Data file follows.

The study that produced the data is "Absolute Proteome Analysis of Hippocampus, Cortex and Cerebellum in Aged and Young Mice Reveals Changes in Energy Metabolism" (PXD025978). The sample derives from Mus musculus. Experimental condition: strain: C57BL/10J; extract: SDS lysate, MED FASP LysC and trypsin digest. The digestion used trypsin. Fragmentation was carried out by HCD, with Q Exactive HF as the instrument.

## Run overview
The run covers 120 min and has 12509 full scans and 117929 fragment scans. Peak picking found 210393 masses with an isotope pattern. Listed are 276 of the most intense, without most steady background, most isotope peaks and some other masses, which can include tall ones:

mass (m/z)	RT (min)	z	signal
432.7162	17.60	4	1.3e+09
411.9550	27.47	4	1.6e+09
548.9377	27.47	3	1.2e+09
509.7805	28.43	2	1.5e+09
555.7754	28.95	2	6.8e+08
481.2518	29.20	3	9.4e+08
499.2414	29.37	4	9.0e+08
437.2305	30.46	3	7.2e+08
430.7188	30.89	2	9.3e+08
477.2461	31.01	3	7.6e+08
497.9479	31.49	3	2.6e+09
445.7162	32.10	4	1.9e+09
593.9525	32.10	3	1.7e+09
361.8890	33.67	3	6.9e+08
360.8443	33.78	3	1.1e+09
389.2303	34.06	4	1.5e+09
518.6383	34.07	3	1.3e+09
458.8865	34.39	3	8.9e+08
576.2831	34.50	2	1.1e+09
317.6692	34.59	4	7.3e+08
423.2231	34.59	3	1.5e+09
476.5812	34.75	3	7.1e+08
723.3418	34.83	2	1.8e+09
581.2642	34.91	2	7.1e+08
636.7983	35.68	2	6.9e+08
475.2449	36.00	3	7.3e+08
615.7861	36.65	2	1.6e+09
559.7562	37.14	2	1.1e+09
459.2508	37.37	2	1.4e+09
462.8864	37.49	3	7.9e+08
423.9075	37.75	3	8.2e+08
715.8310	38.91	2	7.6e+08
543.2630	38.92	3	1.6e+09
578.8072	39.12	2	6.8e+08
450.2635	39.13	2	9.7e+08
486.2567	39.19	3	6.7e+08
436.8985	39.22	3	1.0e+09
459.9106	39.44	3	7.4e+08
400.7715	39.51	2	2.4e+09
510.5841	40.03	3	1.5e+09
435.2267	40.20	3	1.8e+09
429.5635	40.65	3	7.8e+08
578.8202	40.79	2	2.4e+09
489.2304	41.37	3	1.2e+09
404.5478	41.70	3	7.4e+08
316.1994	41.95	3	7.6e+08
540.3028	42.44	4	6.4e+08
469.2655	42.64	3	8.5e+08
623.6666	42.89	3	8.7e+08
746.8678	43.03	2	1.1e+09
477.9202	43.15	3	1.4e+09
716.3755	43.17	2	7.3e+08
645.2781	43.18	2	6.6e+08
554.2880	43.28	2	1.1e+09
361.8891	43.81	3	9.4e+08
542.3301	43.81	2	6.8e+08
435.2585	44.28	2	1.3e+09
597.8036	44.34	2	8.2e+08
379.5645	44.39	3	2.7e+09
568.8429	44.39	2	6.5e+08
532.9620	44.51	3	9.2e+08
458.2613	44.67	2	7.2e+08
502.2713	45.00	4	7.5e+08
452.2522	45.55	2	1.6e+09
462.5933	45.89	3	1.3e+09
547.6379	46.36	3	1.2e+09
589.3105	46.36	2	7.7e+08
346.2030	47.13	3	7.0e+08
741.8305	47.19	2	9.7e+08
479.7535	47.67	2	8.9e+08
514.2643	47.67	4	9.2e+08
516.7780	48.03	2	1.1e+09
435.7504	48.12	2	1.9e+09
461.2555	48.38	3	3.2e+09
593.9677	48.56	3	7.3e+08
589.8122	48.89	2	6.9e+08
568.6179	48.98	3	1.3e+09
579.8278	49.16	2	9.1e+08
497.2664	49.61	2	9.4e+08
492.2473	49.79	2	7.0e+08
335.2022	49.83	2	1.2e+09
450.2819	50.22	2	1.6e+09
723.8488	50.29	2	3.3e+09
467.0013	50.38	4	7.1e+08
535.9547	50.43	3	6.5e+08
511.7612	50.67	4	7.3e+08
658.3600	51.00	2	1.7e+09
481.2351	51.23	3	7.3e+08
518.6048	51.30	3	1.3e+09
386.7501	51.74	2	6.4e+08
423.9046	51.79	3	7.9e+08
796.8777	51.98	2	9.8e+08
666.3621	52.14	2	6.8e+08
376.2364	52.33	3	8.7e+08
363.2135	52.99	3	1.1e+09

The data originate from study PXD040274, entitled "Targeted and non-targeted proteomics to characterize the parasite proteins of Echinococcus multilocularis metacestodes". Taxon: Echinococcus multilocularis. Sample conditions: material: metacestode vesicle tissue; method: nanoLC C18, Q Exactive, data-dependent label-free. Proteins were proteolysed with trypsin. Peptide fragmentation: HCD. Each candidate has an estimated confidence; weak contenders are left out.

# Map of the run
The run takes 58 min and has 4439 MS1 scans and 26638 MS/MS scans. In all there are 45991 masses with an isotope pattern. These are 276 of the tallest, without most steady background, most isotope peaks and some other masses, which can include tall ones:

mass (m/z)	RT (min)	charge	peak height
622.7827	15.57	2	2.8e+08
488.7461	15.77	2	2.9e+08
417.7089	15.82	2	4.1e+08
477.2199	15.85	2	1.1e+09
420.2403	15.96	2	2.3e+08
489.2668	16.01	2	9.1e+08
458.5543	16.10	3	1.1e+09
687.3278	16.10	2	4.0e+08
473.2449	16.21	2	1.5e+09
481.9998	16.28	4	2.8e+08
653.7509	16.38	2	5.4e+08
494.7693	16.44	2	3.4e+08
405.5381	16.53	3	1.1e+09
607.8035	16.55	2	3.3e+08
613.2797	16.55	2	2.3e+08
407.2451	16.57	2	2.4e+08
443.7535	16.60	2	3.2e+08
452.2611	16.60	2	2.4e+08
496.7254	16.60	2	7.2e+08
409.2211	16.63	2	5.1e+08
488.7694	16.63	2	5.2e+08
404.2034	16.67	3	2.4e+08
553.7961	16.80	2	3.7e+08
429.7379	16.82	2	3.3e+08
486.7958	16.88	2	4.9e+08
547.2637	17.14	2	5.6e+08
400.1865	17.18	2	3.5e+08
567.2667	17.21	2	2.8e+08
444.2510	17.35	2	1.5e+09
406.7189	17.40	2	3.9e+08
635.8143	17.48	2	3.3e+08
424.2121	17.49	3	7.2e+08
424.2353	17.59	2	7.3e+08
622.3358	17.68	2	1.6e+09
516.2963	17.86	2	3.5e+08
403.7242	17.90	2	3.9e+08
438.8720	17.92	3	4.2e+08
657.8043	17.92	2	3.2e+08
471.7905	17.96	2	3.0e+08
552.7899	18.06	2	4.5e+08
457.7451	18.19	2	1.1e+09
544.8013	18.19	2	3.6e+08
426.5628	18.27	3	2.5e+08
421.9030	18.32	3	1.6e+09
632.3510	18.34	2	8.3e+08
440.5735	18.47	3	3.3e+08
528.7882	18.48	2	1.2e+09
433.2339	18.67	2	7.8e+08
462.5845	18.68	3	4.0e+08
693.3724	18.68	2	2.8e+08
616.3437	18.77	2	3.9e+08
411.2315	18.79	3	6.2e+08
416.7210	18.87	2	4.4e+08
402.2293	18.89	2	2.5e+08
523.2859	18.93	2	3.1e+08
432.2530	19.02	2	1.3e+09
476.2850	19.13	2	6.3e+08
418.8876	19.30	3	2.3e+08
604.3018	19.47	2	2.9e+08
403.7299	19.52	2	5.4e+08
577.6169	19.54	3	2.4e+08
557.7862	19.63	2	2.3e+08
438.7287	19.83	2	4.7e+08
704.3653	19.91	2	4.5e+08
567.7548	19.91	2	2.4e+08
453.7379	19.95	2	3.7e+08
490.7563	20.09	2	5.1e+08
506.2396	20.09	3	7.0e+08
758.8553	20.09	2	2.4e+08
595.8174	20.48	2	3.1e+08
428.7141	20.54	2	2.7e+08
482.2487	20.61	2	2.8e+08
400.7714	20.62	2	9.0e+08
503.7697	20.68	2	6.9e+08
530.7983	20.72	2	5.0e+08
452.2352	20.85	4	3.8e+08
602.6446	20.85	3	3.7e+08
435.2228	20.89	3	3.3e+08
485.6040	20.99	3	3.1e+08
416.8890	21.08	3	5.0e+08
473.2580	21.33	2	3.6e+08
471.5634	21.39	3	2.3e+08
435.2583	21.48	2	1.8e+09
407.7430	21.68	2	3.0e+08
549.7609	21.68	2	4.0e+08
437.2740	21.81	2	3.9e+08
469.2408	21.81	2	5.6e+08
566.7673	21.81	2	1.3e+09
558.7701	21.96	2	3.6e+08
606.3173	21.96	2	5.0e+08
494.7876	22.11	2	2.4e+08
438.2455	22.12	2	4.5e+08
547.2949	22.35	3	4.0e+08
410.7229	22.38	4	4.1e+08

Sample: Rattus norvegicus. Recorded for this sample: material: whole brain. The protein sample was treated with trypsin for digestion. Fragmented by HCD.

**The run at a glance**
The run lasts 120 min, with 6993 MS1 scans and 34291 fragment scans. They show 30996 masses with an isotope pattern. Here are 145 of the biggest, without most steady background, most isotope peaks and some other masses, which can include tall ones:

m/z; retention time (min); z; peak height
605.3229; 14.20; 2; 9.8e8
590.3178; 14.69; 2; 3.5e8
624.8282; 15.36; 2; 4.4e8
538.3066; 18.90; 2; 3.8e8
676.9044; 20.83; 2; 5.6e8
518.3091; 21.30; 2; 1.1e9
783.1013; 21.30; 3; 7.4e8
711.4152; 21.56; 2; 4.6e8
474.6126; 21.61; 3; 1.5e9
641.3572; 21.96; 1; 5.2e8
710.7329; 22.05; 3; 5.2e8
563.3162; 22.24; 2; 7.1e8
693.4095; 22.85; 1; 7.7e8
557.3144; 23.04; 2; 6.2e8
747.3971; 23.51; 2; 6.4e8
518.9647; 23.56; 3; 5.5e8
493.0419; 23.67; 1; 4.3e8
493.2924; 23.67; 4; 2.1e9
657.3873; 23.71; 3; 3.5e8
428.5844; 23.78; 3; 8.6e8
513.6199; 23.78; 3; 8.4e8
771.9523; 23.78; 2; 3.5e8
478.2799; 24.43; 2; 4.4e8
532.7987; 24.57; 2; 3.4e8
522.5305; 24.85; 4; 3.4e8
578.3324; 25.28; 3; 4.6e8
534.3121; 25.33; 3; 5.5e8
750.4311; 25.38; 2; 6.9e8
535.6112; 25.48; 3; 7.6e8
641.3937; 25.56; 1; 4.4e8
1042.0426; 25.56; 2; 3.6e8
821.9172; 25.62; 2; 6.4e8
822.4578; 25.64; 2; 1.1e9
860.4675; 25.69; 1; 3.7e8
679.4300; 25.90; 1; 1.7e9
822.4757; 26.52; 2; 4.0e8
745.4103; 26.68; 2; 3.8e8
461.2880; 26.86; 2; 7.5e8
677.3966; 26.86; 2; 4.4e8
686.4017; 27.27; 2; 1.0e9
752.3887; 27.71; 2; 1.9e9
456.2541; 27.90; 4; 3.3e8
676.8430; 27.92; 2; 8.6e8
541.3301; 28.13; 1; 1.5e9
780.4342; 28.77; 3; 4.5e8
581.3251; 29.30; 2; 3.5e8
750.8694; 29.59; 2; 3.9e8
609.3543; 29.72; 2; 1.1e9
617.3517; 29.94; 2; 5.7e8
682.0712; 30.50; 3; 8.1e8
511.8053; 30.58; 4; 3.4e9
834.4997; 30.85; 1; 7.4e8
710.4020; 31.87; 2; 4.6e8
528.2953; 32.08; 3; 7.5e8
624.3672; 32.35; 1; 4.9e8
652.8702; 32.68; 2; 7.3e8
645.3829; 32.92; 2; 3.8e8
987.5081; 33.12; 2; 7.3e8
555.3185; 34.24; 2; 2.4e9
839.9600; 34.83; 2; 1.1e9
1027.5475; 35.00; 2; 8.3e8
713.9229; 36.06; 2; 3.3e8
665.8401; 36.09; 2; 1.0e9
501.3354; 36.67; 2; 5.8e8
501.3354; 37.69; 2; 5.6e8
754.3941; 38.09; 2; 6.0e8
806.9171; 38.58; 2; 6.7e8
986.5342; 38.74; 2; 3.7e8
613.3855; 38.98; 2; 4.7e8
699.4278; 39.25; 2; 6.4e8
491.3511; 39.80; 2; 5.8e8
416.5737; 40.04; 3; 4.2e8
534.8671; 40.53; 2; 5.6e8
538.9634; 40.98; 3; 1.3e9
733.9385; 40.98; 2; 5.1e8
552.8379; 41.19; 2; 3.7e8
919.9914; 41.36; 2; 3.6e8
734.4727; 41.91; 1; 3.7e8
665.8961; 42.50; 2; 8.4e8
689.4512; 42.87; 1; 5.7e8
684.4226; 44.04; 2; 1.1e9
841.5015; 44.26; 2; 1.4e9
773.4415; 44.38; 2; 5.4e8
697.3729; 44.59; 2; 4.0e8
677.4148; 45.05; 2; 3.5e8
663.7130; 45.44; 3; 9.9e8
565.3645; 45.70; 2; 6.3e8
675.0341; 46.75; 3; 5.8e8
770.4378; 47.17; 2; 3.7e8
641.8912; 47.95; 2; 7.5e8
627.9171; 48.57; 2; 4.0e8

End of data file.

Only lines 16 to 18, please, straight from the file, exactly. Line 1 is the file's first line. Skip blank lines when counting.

445.7162	32.10	4	1.9e+09
593.9525	32.10	3	1.7e+09
361.8890	33.67	3	6.9e+08